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Low profile tyres have a low side wall height compared with their width (low aspect ratio). They provide more precise handling than ordinary aspect ratio tyres as they are stiffer and don't twist/squirm under steering inputs/load as much as ordinary high aspect ratio tyres. My TF felt like it ran on rails compared to my previous car (which did not have low aspect ratio tyres).
The downside is they do not isolate you (or the alloys) from rough road surfaces well and I have dented one alloy and cracked another.
Folklore has it the TF was designed with a spare wheel under the bonnet in mind , but the spare became an option as Rover tried to squeeze as much money out of buyers as possible. If you don't have a spare, you could try a bag of sand (or similar) under the bonnet to get a heavier nose and see if that helps ;0)

Your overtaking experience might be due to 'tramlining'.
 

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Discussion Starter · #26 ·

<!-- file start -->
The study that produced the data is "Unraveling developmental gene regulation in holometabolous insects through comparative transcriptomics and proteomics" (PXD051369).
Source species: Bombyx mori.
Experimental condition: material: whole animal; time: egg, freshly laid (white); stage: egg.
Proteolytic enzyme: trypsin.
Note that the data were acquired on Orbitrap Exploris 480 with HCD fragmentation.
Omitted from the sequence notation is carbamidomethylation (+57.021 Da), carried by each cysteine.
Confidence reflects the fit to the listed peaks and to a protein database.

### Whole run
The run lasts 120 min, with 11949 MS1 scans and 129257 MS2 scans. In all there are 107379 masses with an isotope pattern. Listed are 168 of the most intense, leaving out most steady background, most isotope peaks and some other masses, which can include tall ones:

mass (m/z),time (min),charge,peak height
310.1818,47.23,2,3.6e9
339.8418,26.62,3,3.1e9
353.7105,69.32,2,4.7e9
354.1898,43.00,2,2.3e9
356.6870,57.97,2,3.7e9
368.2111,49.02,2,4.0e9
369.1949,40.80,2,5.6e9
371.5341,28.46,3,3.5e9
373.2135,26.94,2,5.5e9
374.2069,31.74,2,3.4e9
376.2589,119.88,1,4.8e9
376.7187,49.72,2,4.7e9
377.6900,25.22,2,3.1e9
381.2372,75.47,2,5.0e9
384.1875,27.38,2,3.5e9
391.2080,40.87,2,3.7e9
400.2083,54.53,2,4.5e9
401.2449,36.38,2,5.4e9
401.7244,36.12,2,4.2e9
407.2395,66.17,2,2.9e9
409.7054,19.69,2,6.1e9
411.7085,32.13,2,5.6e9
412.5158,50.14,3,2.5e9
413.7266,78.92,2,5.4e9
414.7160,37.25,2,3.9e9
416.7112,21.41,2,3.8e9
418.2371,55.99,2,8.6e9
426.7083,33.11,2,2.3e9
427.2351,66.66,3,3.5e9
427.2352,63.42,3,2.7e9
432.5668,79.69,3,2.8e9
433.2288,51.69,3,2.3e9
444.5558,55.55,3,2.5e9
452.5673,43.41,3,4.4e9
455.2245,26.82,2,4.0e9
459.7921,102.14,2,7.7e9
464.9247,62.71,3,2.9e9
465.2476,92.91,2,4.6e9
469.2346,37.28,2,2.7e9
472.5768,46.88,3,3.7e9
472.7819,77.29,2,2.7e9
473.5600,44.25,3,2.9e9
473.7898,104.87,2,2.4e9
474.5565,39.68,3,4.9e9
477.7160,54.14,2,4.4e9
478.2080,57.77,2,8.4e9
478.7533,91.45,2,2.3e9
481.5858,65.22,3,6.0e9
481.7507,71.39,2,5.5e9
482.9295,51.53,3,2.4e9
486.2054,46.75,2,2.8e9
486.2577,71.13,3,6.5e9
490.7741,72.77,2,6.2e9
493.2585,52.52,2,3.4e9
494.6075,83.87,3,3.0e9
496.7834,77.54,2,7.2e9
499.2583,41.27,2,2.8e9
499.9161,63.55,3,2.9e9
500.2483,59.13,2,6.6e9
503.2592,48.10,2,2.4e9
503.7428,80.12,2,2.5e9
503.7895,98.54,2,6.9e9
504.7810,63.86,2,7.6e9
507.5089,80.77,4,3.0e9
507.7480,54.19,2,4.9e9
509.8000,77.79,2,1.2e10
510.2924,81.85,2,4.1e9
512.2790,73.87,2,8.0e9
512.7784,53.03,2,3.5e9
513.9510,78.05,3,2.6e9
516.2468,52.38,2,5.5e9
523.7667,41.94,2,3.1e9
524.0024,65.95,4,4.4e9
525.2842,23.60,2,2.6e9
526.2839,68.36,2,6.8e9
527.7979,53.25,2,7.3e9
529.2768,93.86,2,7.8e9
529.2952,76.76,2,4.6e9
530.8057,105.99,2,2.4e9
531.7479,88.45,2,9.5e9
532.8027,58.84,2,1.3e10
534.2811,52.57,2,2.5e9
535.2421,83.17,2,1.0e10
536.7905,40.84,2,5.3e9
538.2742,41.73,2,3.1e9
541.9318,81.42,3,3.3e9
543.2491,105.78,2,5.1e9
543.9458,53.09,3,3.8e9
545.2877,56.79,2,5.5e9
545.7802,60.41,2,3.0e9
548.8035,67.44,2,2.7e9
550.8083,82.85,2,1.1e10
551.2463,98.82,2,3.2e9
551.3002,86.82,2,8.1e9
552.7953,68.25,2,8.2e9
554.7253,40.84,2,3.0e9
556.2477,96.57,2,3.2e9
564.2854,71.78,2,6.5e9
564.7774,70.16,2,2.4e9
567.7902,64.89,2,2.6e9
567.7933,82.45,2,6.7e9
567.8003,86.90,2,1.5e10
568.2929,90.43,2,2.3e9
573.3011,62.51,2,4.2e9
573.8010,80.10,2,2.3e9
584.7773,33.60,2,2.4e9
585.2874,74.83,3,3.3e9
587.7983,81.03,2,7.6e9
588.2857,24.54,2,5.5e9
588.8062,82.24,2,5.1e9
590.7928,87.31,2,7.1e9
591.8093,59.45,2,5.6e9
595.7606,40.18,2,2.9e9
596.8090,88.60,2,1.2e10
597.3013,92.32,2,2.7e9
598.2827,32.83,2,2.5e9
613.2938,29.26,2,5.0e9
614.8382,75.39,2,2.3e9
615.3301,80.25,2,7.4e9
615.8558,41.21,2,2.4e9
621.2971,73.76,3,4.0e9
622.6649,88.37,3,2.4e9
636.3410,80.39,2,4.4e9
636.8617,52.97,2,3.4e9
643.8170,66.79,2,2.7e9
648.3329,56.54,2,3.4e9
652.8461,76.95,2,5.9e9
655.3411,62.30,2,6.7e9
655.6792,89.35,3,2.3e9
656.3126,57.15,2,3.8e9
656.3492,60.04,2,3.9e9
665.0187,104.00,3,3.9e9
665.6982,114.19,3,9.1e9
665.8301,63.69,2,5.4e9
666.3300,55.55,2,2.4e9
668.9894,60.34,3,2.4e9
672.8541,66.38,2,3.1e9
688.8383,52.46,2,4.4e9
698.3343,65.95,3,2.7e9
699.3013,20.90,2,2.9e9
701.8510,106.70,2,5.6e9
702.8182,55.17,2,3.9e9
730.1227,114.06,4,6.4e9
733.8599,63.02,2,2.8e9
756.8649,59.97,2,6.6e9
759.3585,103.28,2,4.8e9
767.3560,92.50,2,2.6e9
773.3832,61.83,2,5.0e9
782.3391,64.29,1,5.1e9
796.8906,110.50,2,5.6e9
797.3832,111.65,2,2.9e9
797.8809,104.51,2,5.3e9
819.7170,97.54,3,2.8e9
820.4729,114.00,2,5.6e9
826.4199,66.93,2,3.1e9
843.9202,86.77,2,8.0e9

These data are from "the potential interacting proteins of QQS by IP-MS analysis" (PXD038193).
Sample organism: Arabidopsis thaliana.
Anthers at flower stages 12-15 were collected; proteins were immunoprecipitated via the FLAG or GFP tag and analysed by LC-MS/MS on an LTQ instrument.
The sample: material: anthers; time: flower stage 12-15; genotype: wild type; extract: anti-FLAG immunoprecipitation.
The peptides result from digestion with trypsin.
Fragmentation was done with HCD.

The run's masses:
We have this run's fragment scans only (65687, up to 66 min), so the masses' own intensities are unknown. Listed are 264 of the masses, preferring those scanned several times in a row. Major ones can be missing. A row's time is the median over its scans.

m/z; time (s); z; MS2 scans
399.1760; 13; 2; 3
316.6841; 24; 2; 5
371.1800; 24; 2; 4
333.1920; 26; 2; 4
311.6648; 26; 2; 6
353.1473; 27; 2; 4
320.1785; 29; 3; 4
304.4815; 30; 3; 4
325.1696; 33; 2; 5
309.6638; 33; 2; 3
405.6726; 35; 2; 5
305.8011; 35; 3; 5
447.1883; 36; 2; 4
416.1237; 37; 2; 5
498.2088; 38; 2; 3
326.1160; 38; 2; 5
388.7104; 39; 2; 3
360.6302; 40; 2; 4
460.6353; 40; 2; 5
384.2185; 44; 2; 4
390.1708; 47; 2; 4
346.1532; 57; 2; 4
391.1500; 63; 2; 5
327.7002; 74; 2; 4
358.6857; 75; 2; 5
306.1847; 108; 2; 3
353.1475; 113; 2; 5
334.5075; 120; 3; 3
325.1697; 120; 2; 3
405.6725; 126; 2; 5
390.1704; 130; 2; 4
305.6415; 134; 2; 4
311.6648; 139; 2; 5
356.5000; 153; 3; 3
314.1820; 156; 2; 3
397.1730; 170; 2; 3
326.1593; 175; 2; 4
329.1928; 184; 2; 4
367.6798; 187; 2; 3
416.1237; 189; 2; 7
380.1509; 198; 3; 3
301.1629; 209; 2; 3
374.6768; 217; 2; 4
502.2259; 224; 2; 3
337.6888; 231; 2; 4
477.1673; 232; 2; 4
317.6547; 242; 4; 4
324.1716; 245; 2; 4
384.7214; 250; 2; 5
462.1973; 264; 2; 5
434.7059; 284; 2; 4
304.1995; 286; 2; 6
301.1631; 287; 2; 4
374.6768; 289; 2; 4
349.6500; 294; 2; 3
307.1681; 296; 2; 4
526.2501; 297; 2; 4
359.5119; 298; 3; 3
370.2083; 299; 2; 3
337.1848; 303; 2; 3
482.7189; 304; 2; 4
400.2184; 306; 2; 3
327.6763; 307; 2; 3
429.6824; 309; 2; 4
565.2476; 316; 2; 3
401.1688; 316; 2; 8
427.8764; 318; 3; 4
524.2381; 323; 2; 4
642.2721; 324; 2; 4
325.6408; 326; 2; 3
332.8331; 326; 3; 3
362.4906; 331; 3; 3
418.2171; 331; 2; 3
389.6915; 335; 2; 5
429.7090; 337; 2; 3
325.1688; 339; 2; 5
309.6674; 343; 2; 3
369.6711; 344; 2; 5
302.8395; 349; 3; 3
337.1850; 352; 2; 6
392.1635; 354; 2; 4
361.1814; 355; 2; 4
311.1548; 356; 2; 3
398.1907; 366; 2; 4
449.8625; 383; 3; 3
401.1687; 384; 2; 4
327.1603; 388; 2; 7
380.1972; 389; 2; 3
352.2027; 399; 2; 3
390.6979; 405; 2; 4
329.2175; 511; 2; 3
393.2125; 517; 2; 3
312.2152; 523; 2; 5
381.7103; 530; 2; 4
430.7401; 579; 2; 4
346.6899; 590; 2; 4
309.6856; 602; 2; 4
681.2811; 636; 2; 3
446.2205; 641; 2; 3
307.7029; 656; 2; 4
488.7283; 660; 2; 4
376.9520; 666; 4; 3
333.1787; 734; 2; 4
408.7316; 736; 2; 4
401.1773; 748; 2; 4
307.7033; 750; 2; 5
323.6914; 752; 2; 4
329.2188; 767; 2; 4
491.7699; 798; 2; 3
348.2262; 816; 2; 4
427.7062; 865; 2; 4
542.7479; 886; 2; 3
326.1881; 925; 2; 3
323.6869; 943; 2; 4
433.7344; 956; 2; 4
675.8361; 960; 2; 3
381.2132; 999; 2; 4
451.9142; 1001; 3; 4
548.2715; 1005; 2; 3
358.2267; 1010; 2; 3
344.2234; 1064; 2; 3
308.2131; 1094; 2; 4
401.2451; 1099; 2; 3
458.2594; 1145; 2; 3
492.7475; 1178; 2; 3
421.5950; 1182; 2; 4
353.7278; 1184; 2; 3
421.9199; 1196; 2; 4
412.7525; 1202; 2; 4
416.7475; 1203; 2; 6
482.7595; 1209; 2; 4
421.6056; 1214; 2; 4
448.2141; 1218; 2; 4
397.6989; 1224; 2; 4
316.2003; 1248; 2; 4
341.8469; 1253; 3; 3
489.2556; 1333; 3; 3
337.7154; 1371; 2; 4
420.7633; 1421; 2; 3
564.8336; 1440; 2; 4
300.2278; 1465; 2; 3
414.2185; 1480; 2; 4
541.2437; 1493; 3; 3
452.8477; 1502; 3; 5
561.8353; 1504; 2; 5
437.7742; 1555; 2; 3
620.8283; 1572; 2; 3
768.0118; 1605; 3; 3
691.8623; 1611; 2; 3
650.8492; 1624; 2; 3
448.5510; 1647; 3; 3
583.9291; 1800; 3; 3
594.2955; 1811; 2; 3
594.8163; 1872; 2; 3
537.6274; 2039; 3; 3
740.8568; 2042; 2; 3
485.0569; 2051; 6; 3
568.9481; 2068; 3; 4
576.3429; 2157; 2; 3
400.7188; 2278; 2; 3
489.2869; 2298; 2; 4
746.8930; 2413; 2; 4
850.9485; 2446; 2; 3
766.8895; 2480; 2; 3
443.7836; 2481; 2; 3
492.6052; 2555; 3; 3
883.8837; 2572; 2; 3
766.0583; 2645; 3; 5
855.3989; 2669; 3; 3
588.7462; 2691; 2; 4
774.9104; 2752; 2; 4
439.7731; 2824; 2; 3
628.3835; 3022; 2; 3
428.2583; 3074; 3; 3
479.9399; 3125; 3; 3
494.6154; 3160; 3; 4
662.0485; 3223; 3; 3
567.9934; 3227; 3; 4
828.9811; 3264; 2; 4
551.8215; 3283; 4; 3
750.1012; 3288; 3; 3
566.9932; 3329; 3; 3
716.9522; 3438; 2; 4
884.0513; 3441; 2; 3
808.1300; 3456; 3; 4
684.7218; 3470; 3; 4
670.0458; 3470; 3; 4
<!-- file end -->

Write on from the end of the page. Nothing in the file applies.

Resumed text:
Thanks buddy, I have a tyre in the front as spec. However could you just explain what is classes as low profile please? My walls are 40 what would that size have to be to be classes low profile? I'm asking for information now my friend, as I'll keep these for a while anyway. Thanks Richard.
 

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'06 MG ZR +120 (HQM) '04 MG ZR 105 (IAB)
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Defining a 'Low Profile' tyre is a little bit variable because the term simply refers to tyres with a lower aspect ratio than the usual found on most standard family saloon cars - thirty or forty years ago, most standard tyres on such cars would have had an aspect ratio somewhere in the region of 65 to 85 percent of the tyre width, so anything less than that was considered 'Low Profile'.